To read more about the end of the 1777 campaign and the winter spent at Valley Forge, check out the book, by yours truly, Winter that Won the War, part of the Emerging Revolutionary War Series, published by Savas Beatie, LLC.

Valley Forge Documentary

244 years ago this week is when the Continental army, under the command of George Washington, marched into what would become their winter encampment as the year turned from 1777-1778. Recently, Phillip S. Greenwalt, one of the Emerging Revolutionary War historians was a “talking head” on a documentary about the Valley Forge encampment and what the soldiers and civilians faced during the ensuing six-month cantonment.

The documentary which features historians and park rangers is airing on Fox News Nation, the streaming service that is part of the Fox News network. Below is a screen shot of Phillip, who is also the author of Winter that Won the War, the Winter Encampment at Valley Forge, 1777-1778, which is part of the Emerging Revolutionary War Series published by Savas Beatie LLC.

So, if you need a break from the holiday specials that are airing, tune in for your history fix and learn more about the history at Valley Forge. If you want to dive even deeper into this period of the American Revolution, check out the link above labeled “2022 Bus Tour” and secure your tickets to join ERW at our second annual bus tour next November, which will include Valley Forge.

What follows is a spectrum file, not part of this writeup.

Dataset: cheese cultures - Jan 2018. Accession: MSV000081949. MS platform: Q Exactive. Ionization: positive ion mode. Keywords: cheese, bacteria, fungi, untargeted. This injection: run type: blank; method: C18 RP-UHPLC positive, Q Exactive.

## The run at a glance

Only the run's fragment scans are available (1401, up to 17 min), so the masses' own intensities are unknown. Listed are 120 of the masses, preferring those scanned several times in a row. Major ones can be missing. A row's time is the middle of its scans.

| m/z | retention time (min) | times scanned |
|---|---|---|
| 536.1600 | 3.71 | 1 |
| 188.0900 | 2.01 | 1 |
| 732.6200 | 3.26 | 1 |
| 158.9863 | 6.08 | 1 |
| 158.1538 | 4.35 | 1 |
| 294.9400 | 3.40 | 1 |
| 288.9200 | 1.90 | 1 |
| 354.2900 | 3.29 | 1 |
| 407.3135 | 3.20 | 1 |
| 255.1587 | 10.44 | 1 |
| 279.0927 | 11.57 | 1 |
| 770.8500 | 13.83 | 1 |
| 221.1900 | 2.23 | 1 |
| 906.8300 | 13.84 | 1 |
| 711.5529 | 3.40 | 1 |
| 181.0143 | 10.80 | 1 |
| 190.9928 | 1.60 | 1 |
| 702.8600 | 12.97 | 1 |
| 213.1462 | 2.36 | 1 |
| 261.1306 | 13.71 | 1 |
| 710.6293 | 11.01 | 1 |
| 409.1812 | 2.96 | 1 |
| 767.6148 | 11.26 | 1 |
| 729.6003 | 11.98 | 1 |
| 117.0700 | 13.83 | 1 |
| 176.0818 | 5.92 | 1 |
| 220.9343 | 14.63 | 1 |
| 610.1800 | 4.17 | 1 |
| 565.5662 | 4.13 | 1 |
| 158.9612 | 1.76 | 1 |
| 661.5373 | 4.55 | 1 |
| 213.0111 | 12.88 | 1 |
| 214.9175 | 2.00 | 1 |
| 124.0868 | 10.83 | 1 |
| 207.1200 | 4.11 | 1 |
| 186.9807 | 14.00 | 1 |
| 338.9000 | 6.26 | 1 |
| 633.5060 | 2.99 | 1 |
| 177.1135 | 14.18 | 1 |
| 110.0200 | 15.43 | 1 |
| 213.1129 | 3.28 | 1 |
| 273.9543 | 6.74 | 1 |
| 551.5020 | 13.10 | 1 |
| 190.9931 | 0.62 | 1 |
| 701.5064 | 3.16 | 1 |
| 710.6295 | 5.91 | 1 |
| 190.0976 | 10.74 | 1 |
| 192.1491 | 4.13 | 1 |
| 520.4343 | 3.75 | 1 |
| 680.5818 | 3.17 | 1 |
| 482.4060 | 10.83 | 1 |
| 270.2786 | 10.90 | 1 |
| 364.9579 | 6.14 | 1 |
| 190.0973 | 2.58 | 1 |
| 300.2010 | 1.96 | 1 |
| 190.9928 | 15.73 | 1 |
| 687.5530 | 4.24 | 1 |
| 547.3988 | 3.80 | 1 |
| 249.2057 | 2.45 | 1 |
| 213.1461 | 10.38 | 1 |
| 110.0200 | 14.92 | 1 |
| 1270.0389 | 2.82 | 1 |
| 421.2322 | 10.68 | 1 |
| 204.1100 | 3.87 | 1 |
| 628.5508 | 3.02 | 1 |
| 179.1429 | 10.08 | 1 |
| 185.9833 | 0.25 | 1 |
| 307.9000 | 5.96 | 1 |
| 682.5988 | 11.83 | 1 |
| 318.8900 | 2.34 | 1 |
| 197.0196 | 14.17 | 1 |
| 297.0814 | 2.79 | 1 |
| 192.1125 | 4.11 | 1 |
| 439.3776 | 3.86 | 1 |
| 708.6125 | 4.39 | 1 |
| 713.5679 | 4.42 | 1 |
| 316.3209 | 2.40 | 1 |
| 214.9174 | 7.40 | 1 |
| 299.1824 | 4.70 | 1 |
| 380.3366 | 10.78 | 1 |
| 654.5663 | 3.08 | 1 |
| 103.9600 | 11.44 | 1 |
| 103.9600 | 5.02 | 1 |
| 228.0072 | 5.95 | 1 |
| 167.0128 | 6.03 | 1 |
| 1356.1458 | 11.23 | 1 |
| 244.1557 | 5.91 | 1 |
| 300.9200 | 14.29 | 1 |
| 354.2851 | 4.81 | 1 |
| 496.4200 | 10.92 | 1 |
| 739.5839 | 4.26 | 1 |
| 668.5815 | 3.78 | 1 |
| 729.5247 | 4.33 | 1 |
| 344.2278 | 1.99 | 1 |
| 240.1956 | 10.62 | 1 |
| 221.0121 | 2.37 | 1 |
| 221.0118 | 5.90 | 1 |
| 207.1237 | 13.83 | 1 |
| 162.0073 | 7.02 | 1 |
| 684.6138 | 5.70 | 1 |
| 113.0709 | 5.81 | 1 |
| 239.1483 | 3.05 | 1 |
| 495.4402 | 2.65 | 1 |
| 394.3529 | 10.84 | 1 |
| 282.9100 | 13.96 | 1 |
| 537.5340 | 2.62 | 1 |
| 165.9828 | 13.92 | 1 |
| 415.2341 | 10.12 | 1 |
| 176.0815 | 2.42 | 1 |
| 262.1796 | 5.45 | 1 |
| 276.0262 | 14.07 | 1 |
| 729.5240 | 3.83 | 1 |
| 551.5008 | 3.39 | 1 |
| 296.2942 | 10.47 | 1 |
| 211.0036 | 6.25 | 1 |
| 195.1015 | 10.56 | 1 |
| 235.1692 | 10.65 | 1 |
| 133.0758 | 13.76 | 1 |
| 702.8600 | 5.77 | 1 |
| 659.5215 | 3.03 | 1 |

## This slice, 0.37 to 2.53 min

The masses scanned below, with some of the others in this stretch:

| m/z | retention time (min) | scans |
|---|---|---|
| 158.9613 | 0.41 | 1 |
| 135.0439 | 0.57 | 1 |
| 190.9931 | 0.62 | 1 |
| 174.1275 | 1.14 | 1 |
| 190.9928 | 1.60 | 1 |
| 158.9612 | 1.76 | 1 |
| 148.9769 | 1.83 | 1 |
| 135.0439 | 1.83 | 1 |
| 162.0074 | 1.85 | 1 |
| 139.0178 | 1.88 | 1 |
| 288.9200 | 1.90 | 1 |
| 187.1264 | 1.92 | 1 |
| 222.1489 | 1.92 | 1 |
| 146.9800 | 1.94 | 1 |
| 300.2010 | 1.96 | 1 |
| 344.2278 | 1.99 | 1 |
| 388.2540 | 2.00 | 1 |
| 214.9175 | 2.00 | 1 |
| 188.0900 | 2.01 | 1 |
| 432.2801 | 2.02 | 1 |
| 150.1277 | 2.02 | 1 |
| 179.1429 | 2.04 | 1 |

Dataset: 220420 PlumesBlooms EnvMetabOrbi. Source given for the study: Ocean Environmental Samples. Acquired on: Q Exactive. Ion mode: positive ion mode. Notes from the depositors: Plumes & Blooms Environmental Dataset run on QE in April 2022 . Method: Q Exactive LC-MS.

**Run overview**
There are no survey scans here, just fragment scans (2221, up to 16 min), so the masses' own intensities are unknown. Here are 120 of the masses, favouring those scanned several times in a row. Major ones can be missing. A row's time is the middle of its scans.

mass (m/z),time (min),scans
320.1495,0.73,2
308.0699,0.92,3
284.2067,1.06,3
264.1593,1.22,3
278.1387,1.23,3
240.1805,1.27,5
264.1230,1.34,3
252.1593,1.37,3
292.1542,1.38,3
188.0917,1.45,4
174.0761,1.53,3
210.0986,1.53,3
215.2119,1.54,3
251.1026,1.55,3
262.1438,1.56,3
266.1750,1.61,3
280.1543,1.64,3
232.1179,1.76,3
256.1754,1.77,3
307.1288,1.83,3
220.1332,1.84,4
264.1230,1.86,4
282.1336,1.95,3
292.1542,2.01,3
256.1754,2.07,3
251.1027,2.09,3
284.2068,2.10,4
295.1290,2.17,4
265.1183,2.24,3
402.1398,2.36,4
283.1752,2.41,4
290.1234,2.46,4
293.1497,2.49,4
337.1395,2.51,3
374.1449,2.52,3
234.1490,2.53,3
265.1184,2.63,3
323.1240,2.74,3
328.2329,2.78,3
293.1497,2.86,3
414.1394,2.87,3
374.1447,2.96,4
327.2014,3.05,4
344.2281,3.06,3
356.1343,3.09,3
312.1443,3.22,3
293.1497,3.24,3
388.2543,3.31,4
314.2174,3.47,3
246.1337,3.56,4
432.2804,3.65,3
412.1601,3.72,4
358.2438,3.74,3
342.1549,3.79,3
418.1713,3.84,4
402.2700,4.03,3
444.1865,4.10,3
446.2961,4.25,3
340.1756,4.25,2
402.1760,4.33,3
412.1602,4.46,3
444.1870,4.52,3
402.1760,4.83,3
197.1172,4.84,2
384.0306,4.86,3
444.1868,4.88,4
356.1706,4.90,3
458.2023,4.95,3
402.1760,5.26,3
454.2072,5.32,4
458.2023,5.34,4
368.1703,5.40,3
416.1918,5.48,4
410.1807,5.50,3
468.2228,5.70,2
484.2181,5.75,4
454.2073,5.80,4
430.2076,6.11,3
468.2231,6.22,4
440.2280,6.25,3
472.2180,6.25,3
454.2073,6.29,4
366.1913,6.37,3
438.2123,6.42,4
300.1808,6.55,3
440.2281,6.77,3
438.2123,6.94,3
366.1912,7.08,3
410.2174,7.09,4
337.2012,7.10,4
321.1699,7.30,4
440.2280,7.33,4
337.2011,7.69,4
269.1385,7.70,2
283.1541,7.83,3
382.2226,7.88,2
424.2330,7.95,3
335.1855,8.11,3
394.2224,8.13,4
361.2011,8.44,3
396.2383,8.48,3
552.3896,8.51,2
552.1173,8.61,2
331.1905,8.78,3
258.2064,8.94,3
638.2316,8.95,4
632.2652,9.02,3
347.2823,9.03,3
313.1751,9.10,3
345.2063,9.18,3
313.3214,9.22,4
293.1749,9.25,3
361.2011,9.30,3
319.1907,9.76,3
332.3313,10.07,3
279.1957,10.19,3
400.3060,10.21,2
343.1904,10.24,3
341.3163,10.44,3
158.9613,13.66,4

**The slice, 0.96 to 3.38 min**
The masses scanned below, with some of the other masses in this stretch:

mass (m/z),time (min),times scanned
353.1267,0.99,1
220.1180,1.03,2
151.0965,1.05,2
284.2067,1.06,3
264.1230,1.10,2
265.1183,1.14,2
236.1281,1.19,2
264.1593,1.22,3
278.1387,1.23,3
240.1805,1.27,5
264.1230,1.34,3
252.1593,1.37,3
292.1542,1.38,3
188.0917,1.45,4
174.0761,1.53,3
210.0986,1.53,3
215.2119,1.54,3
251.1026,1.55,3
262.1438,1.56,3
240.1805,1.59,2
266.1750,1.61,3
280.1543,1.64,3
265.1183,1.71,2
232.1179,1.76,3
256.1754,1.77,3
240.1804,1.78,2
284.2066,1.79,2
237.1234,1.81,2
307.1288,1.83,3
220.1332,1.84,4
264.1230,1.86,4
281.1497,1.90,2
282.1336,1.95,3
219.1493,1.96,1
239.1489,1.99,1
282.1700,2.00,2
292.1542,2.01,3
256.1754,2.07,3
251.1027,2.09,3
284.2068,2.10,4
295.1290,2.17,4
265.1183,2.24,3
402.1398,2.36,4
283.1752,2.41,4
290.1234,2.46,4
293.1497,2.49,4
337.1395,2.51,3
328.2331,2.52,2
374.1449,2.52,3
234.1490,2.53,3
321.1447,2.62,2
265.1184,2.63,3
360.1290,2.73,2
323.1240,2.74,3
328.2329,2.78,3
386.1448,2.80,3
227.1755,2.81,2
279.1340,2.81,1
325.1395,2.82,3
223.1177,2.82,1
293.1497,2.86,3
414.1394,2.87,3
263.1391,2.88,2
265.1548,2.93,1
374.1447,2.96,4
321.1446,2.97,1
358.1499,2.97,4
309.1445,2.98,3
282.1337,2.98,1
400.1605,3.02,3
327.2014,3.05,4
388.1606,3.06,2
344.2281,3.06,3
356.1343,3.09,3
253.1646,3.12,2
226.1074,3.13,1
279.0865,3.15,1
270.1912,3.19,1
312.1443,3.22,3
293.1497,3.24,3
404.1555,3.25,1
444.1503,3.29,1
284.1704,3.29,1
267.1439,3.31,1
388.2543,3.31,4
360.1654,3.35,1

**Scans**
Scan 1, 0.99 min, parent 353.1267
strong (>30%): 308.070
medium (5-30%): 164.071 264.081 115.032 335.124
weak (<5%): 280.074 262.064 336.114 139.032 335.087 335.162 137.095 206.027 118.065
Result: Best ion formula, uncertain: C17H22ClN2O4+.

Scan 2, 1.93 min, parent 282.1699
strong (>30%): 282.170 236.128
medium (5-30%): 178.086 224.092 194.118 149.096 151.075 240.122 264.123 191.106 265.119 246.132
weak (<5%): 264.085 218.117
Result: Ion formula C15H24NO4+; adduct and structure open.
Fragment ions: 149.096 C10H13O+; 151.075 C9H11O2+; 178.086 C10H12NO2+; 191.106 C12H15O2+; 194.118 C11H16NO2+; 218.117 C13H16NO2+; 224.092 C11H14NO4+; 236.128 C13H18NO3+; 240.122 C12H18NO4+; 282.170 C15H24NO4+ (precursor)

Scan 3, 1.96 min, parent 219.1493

“Rev War Revelry” Author Interview: Christian McBurney

The hottest part of the hotttest temperature engagement in the American Revolution happened on June 28, 1778 at Monmouth Court House in New Jersey. The portion that gets the most attention out of this entire battle was the supposedly heated exchange between General George Washington and his second-in-command, General Charles Lee.

What ensued was the end of an American military career, as Lee would face a court martial, a suspension from duty, and a fall into obscurity. Historians have sorted through the primary sources of the time period to reconstruct what exactly happened on that balmy June day.

Yet, for the first time, a dedicated study, from the lens of both a historian and a practicing attorney, brings into focus the details of that fateful day in New Jersey. That topic, his new book, and historian Christian McBurney will be the focal point of this week’s “Rev War Revelry” as a Facebook live, this Sunday at 7 p.m. EST.

McBurney, an attorney in Washington D.C. and president of the George Washington American Revolution Round Table of Washington D.C. will speak on his latest publication, George Washington’s Nemesis, The Outrageous Treason and Unfair Court Martial of Major General Charles Lee during the Revolutionary War. This book is one of five that McBurney has written on the subject of the American Revolution.